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The 7 Dimensions of Traffic Safety

For most of the last century automobile movement has been regulated, in the name of traffic safety, by ‘static’ signage, mostly speed limits but latterly such environmental ‘non-sense’ as 4-Way Stop signs. This in the face of the reality that traffic safety is a ‘dynamic’ function of at least seven dimensions. In reverse order of impact on safety these dimensions are: the three space dimensions (whether the roadway is going up down or around a curve); weather; light conditions; driver alertness and traffic volume (at the point under consideration)

The classic example is the imposition of a speed limit (but we could just as well use the installation of a STOP sign) as a ‘solution’ to a rising number of accidents on a particular section of highway. The public authorities take the action oblivious to the increase in traffic volume (because it was never objectively measured) and, a worse oversight, to the fact that most of the increase in accidents occurred between 1600 and 2200hrs (with the rest occurring later in the evening and being curiously coincident with the opening of two new discos in neighboring towns).

We now have a safety regulation, of dubious applicability and effectiveness on the one dimension that was causing the accidents (increased traffic volume), that is now ‘static’ over all seven. It might be likened to a broken clock. It is only ‘correct’ twice a day, i.e. the morning and evening traffic peaks. Moreover, the speed limit will often have no practical effect even at those times because the traffic congestion is so great that no driver can get to the speed limit let alone above it! In every country on this planet such laws and regulations, which from the perspective of the average citizen generate no benefit and plenty of frustration, are "honoured more in the breach than the observance."

Which brings us to a major disbenefit of the last fifty years of using ‘static’ regulations in ‘dynamic’ traffic situations. It has driven a HUGE wedge between police and public.

When I was growing up in Nova Scotia the local RCMP officers (You know. Red coats and strange hats.) were family friends. They were hunting and fishing buddies of my father. Or perhaps in the same gun club with him. I don’t remember any speed limit on the highways. The only limits on our progress along twisty blacktop and gravel roads were those imposed by the Laws of Physics. My Dad taught me that, should I see a police car on the road, the officer was a friend who was probably there to warn me of an unusual obstruction ahead.

Now, what has been my son’s experience of the police?

He has watched me drive along, on our annual 1400km trek from Ottawa to the family cottage on the north shore, watching desperately for ‘the enemy’; looking for the officer who would arbitrarily ‘fish me out’ of the traffic and give me a large fine for driving at a speed which at least 20% of the traffic is exceeding. (I hope I have nonetheless conveyed to him his grandfather’s opinion of the police and that I see them as more victimized by the present situation than the drivers they are ticketing.)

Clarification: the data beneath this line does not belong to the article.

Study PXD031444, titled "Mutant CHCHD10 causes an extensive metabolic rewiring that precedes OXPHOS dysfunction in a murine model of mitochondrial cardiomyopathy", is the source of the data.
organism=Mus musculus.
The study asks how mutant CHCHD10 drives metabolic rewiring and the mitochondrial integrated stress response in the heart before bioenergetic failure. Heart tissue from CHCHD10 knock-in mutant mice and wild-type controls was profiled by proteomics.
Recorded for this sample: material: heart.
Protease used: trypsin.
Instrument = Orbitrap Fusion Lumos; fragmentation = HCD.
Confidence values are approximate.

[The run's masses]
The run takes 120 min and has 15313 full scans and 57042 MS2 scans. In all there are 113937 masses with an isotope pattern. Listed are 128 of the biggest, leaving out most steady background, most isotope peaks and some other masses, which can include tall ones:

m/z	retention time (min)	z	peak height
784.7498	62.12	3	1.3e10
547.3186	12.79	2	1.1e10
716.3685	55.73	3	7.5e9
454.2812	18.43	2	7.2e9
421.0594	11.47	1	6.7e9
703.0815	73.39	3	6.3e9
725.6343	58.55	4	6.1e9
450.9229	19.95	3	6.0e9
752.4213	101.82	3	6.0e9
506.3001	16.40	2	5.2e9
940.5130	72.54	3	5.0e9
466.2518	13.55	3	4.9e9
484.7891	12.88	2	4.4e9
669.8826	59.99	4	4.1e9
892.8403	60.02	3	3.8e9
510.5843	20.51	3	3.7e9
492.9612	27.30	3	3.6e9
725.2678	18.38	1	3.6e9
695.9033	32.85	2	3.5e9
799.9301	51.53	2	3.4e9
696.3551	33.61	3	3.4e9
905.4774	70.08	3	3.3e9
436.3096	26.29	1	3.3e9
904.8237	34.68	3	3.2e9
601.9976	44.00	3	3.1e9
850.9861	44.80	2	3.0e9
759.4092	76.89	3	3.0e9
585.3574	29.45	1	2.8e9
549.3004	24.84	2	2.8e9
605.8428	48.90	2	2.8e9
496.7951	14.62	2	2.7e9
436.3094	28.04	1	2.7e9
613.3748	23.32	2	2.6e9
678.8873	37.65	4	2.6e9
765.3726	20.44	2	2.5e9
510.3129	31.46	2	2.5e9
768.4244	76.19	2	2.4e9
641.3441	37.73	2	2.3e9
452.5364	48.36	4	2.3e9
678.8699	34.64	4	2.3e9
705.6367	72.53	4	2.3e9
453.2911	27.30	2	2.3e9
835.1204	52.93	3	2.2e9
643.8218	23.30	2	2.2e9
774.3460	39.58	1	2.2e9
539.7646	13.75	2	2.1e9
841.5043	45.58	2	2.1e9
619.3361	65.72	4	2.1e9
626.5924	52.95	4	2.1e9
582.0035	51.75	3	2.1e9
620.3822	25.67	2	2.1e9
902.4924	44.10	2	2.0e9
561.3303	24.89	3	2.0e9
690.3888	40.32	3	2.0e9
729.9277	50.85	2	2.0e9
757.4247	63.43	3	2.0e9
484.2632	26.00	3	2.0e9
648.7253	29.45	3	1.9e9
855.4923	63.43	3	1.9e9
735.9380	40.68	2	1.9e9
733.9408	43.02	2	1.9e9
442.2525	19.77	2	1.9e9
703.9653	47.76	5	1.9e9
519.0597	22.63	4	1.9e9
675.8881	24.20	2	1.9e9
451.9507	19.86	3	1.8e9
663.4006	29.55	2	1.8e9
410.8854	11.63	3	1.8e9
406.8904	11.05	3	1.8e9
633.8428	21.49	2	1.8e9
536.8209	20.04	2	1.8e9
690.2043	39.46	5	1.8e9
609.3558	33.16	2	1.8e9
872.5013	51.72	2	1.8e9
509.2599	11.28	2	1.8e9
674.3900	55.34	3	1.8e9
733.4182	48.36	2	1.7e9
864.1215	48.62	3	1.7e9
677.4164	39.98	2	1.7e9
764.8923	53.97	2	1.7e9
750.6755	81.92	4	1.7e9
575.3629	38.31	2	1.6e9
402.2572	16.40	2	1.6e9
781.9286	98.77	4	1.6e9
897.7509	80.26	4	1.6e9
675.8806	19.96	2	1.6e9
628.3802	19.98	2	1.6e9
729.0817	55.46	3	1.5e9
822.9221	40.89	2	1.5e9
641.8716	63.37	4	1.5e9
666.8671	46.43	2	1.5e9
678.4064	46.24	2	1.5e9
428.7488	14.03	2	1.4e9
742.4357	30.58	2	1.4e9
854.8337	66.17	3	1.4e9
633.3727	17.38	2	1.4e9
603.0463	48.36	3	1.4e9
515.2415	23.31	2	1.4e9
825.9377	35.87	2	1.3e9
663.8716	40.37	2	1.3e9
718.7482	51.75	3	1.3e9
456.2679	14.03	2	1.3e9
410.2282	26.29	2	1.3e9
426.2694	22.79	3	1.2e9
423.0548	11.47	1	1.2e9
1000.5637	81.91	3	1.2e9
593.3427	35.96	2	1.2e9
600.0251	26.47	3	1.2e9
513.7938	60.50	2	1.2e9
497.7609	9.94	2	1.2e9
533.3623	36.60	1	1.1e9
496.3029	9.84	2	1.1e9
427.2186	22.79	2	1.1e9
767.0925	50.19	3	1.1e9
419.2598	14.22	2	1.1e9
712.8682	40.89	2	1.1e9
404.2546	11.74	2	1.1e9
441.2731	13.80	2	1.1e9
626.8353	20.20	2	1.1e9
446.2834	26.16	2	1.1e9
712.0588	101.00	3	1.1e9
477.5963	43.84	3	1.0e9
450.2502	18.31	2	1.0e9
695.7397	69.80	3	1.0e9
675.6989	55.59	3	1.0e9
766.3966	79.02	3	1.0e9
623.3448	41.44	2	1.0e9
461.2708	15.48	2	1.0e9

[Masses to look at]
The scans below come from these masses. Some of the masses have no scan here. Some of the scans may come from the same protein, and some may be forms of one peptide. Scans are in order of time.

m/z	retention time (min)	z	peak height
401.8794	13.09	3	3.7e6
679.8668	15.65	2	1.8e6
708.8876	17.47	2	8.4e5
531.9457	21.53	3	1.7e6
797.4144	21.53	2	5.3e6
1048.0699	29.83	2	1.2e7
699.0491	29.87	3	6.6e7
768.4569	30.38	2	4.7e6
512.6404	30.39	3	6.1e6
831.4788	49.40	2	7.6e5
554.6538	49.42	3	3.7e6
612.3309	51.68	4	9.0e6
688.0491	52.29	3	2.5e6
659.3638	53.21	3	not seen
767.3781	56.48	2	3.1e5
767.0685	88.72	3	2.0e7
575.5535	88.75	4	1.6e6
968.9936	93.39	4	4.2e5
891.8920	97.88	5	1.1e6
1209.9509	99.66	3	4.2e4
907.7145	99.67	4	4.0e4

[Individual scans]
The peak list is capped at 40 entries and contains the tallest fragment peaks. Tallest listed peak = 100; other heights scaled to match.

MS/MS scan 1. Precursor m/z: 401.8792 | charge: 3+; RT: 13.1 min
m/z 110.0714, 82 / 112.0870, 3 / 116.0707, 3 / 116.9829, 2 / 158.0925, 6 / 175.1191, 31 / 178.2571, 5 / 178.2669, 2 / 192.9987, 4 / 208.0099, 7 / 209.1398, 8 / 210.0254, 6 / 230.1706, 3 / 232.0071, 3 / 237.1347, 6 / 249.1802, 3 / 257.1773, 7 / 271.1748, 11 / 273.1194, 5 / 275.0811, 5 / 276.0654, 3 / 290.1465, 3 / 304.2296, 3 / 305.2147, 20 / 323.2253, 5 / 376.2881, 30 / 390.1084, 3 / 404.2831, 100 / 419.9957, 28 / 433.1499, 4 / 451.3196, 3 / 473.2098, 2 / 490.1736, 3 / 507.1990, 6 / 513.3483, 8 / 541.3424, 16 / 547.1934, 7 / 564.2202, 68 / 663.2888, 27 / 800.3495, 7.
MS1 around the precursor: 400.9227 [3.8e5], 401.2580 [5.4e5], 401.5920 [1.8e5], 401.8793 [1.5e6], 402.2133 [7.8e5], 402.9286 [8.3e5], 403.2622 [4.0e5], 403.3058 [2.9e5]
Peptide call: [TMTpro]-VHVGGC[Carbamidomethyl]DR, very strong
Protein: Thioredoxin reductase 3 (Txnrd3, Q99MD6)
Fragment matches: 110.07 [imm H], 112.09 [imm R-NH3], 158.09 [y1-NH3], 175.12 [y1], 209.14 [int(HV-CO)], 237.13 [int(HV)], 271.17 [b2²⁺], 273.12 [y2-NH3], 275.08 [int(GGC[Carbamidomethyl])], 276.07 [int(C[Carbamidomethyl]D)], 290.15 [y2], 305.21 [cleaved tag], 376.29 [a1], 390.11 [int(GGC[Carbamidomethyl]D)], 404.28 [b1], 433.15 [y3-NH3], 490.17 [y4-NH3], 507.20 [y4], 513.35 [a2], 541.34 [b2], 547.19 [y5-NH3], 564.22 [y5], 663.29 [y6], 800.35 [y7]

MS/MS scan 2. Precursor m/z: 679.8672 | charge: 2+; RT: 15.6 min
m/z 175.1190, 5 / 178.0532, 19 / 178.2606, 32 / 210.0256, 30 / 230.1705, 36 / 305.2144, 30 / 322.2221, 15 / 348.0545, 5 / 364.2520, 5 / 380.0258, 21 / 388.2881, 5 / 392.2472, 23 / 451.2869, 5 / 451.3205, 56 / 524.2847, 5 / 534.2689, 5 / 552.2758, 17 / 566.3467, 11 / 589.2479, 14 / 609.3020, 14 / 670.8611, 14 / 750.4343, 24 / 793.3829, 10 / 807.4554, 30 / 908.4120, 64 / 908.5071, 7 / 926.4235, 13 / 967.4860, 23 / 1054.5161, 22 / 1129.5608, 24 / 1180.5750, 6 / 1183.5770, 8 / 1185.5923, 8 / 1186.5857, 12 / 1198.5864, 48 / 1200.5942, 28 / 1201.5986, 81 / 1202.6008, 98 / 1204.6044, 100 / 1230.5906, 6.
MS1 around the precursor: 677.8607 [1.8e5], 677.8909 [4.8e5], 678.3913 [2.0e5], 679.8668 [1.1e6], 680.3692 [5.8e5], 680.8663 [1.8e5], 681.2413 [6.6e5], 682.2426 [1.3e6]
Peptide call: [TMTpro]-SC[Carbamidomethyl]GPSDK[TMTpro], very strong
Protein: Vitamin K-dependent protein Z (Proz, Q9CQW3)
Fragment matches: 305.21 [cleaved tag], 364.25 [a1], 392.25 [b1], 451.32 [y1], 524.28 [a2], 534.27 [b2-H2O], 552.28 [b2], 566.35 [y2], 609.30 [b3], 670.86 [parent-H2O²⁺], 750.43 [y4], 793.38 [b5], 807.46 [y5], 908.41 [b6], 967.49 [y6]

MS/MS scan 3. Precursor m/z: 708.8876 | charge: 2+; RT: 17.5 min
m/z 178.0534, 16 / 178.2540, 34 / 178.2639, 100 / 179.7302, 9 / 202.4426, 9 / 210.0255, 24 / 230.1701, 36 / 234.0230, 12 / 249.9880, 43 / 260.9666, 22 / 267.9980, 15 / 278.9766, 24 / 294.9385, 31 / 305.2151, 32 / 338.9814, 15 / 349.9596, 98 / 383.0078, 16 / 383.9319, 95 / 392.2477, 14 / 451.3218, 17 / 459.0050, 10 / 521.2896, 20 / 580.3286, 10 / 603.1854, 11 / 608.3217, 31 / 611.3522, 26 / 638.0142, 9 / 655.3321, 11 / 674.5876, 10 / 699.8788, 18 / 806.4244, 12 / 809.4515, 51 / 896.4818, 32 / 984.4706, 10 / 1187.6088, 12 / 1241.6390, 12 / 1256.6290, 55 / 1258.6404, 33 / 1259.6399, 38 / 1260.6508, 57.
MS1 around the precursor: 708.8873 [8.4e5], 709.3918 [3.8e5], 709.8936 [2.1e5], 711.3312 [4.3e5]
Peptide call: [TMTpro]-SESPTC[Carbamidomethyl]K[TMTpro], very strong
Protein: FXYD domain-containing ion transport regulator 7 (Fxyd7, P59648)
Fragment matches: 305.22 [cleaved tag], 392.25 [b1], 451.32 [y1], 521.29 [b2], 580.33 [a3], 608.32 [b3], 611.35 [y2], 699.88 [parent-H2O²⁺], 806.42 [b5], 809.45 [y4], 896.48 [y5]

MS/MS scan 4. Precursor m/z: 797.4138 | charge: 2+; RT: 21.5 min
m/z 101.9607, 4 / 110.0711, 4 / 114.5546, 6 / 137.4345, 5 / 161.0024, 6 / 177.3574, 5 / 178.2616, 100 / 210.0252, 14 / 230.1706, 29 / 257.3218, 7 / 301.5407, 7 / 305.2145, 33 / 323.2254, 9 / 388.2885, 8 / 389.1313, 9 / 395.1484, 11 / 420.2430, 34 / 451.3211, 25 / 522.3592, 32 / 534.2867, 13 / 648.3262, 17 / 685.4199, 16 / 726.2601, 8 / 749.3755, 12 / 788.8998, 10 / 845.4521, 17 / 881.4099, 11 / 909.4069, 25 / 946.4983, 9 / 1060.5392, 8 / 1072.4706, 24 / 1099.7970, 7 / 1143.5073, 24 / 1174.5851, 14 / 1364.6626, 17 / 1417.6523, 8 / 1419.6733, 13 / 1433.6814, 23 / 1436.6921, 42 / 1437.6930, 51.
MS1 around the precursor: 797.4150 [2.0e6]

The average citizen is almost never stopped by police for violating a safety regulation in a situation where, at that point in our 7-dimension space, the violation actually compromised safety. In the case of speeding especially the police are far too intelligent* to put a speed trap in a dangerous, twisty section of the highway and especially not at a time of high traffic volume. There are two reasons for this. It is not a ‘productive’ use of the officers’ time since no one can get over the limit in ‘dangerous’ sections with high traffic volume and, more important, the presence of a trap at such times is very likely to cause a crash which would not have otherwise occurred. However, when the citizen is stopped for ‘speeding’ on a long straight stretch, on a sunny Sunday afternoon and with light traffic, the sense of arbitrariness and injustice leads to frustration and anger. "What about all the others who were also over the limit? What about the three guys who passed me in the last twenty minutes?" The current popular perception is that, instead of being on our side in the fight for traffic safety, the police have become the enemy. It is human nature that this sense of police as ‘pigs’, created by ‘static’ traffic regulations, will spill over into other areas of society.

The sooner we can get back to the situation where every citizen can see the traffic police as friends, helping them get safely on their way in fair weather and foul, the better off we’ll all be. And not only in matters relating to road safety.

*Given the selection criteria for an officer in a modern police force it is entirely possible that every officer has an above average IQ.